And- you may have a lot of “styles” and love all of them, and not want to give any of them up.  So being required to “Find Your Style” and stick to it would be like having to choose which one of your four children you love the best and give the rest away.  You might be completely ADD and need something to do something different every day or week or month to keep you engaged and excited about your work- so, for you, trying to solve the problem by limiting your photographic style is going to put you on a direct path to career dissatisfaction.

So, it’s like we all know there’s a problem.  We all know that there’s something missing, but we don’t know how to fix it.

The problem is we’re just not digging deep enough.  All of these solutions are only on the surface (think of them like Band-Aids).  They are the last 5% of how you build a brand.  All the Band-Aids in the world aren’t going to fix the wound if there’s a festering infection underneath (sorry for the graphic nastiness).

To fix it, you have get to the root of the problem.  You have to dig deeper.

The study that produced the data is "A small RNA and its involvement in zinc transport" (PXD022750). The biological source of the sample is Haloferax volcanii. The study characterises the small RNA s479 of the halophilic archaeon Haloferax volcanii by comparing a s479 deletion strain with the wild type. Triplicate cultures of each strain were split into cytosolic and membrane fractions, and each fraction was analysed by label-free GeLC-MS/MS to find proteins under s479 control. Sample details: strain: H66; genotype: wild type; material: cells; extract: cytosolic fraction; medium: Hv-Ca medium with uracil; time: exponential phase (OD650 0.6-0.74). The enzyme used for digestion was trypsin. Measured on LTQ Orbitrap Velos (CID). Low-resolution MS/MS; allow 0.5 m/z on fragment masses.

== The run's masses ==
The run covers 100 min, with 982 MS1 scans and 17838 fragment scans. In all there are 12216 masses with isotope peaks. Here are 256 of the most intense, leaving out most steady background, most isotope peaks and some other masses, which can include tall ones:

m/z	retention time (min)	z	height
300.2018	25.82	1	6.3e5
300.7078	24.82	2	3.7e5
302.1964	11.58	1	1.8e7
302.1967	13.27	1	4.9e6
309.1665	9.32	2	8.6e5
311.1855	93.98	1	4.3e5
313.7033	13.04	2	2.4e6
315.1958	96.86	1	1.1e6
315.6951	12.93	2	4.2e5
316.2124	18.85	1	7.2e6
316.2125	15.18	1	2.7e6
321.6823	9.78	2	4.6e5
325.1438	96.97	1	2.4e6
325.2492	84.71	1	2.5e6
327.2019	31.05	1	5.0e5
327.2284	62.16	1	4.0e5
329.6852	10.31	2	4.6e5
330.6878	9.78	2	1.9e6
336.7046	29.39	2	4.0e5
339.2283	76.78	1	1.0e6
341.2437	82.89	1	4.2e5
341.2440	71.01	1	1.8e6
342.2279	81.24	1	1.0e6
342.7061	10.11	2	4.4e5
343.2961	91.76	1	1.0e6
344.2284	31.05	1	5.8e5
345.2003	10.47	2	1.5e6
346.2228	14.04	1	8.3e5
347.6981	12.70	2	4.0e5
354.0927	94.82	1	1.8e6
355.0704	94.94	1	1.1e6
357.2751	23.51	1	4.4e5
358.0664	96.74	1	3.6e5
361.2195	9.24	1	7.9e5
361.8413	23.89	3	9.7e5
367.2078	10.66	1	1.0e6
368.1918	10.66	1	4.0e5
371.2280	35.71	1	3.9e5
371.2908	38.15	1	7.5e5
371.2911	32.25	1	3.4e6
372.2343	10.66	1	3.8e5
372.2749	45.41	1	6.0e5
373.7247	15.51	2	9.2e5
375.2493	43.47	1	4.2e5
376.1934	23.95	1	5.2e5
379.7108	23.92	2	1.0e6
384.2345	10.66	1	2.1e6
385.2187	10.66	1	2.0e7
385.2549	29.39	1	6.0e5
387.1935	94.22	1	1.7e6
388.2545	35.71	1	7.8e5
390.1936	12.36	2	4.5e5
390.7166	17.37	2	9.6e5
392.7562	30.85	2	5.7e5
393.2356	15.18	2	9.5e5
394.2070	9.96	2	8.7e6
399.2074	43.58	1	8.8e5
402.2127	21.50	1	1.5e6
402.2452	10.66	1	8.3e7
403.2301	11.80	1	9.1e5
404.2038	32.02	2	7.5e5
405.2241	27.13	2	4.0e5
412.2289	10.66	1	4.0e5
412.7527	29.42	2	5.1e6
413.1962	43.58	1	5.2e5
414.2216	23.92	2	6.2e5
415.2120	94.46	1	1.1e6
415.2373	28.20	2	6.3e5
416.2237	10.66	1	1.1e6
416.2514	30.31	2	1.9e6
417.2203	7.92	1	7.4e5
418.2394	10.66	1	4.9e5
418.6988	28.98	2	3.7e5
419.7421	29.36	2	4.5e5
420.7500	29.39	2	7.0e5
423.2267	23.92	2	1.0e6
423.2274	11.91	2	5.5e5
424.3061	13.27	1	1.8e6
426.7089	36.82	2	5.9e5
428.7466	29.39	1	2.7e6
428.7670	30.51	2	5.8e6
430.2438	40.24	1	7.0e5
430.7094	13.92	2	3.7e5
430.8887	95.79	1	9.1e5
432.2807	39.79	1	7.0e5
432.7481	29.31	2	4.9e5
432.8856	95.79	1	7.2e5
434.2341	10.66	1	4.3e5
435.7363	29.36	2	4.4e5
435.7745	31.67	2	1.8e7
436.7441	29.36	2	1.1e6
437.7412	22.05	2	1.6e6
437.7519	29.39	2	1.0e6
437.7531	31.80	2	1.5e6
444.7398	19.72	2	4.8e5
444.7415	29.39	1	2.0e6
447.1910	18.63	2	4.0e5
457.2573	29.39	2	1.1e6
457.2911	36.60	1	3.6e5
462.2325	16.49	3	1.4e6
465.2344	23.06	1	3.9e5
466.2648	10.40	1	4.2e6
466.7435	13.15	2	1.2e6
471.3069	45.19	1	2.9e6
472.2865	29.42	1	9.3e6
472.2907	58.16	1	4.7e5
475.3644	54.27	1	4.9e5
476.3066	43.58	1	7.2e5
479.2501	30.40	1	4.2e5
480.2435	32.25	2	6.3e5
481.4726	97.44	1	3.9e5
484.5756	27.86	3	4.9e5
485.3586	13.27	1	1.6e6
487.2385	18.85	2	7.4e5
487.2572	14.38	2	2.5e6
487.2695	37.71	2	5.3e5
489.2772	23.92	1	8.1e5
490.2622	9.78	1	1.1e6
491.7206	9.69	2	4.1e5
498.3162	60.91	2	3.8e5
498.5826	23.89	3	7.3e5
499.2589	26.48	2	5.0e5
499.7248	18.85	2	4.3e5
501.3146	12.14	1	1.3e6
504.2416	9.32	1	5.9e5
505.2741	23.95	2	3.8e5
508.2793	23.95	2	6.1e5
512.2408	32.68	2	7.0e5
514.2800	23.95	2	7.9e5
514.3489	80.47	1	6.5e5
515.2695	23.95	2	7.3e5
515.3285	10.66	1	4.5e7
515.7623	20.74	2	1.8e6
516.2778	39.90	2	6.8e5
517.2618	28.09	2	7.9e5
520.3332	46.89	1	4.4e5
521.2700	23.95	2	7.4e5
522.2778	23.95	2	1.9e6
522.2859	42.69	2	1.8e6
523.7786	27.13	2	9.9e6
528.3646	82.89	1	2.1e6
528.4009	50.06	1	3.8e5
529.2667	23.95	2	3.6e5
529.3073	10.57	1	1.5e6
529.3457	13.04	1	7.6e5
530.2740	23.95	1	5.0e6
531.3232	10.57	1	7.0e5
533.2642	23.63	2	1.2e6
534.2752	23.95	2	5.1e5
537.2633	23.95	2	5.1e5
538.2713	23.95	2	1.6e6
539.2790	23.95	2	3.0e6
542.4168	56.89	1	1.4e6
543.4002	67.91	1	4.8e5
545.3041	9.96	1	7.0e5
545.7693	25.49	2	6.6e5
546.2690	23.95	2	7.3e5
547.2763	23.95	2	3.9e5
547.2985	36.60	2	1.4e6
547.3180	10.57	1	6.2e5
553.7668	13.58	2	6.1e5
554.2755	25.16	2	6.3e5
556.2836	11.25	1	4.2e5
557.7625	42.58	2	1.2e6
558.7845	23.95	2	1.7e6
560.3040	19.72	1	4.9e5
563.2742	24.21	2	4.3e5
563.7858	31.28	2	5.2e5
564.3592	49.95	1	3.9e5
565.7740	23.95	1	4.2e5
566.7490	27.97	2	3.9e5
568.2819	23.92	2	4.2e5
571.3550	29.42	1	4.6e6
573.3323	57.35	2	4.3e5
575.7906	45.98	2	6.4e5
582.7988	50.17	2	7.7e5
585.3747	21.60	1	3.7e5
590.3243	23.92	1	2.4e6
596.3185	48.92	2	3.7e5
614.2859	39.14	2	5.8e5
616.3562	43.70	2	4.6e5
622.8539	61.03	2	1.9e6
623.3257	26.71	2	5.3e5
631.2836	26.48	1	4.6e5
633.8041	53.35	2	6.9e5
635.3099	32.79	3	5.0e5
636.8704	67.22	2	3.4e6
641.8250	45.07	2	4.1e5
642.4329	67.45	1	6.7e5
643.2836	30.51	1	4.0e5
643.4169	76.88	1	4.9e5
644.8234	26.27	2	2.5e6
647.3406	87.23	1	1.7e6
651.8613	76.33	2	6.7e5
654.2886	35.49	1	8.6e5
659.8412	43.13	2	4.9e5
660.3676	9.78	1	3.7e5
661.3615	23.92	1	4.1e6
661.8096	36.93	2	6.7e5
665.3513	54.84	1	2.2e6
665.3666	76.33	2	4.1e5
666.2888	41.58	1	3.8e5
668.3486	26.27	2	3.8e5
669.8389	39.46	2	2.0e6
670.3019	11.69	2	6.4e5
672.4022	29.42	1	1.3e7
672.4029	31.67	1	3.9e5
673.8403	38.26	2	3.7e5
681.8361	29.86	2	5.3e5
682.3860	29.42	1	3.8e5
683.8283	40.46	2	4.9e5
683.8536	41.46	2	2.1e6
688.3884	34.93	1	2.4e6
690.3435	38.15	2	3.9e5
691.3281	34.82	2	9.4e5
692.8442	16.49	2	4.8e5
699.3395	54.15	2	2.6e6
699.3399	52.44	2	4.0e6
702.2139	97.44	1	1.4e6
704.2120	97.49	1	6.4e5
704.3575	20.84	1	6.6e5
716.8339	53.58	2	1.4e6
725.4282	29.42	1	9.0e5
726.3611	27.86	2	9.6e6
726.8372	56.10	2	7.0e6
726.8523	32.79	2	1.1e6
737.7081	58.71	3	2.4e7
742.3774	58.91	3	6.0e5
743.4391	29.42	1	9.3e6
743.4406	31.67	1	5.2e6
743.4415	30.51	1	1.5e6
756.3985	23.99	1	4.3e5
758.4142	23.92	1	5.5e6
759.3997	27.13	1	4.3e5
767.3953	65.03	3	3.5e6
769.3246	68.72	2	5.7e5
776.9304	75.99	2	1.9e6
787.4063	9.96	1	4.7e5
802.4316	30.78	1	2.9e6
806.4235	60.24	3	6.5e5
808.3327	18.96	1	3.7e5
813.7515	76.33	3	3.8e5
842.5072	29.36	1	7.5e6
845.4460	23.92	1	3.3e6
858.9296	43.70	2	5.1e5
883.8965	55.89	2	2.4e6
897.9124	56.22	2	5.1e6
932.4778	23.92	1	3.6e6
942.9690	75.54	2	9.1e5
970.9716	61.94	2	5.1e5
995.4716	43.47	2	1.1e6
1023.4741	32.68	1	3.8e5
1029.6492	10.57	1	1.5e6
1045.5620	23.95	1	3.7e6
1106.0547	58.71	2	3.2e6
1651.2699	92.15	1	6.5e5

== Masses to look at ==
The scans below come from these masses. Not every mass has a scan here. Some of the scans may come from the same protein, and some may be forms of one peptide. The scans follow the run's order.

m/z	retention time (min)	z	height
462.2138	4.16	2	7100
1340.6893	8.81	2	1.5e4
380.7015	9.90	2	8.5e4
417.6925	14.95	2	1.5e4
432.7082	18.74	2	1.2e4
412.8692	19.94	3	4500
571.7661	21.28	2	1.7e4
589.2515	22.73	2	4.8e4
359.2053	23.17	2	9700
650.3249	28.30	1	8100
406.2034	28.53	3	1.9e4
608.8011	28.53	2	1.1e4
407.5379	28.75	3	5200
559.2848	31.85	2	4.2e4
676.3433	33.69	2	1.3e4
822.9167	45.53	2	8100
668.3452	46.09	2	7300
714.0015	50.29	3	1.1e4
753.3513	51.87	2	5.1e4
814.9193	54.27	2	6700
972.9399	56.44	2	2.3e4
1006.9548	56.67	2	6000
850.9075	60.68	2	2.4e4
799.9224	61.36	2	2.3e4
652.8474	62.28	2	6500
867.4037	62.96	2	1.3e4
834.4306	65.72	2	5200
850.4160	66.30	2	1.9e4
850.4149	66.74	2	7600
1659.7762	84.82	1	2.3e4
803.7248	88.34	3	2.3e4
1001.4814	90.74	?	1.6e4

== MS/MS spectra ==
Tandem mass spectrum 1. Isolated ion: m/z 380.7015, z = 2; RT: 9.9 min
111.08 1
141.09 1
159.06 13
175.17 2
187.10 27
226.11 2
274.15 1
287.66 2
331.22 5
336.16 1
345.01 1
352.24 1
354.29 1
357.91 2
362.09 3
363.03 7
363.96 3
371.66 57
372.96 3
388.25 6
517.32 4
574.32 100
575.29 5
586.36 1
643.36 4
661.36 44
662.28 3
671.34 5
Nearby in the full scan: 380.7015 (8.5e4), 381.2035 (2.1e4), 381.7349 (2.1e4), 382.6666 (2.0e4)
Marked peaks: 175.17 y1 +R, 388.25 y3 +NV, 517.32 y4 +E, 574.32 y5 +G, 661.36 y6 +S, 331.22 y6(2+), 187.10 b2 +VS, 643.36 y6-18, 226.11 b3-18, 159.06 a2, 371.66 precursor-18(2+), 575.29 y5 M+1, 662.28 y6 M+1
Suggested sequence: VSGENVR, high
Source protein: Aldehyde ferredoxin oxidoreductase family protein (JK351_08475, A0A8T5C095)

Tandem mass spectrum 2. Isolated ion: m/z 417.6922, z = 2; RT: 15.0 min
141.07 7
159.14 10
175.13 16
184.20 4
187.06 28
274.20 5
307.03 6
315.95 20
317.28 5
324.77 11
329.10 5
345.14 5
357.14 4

You will discover the root and the feel good answer for everything in your business once you figure out why you’re doing what you’re doing in the way that you’re doing it.

The answer can’t be found from external sources.  You have to stop following and chasing and focus on within.

Why do you do what you do?

What do you stand for?

What do you believe?

Make everything tie back to that and you will have your answer of how to “Be Different”.

You’d be surprised and relieved to know after a couple years of working with photographers and digging deep to find what is at the root of their brands, no two have ever said the same thing.

Here’s a hint: it probably has very little, if anything, to do with the photography.

- Jamie

 

By |October 28th, 2011|Uncategorized|2 Comments

Teachers and Mentors

Got a few questions from photographer Tim Lawrence that seem to come back up from time to time.

I’m curious how you feel about finding a mentor and learning about the profession from a professional vs just jumping in and establishing yourself from the ground up.  I’m a business graduate who is starting to love photography.  I want to make money from it so that I can continue to love and enjoy it, without taking from my (future) kids college fund.  I’m just a tad overwhelmed at the options and ever increasing amount of information out there.  I love this blog because it looks at photography from a business perspective.  I hope to learn a great real from following you.  Thanks,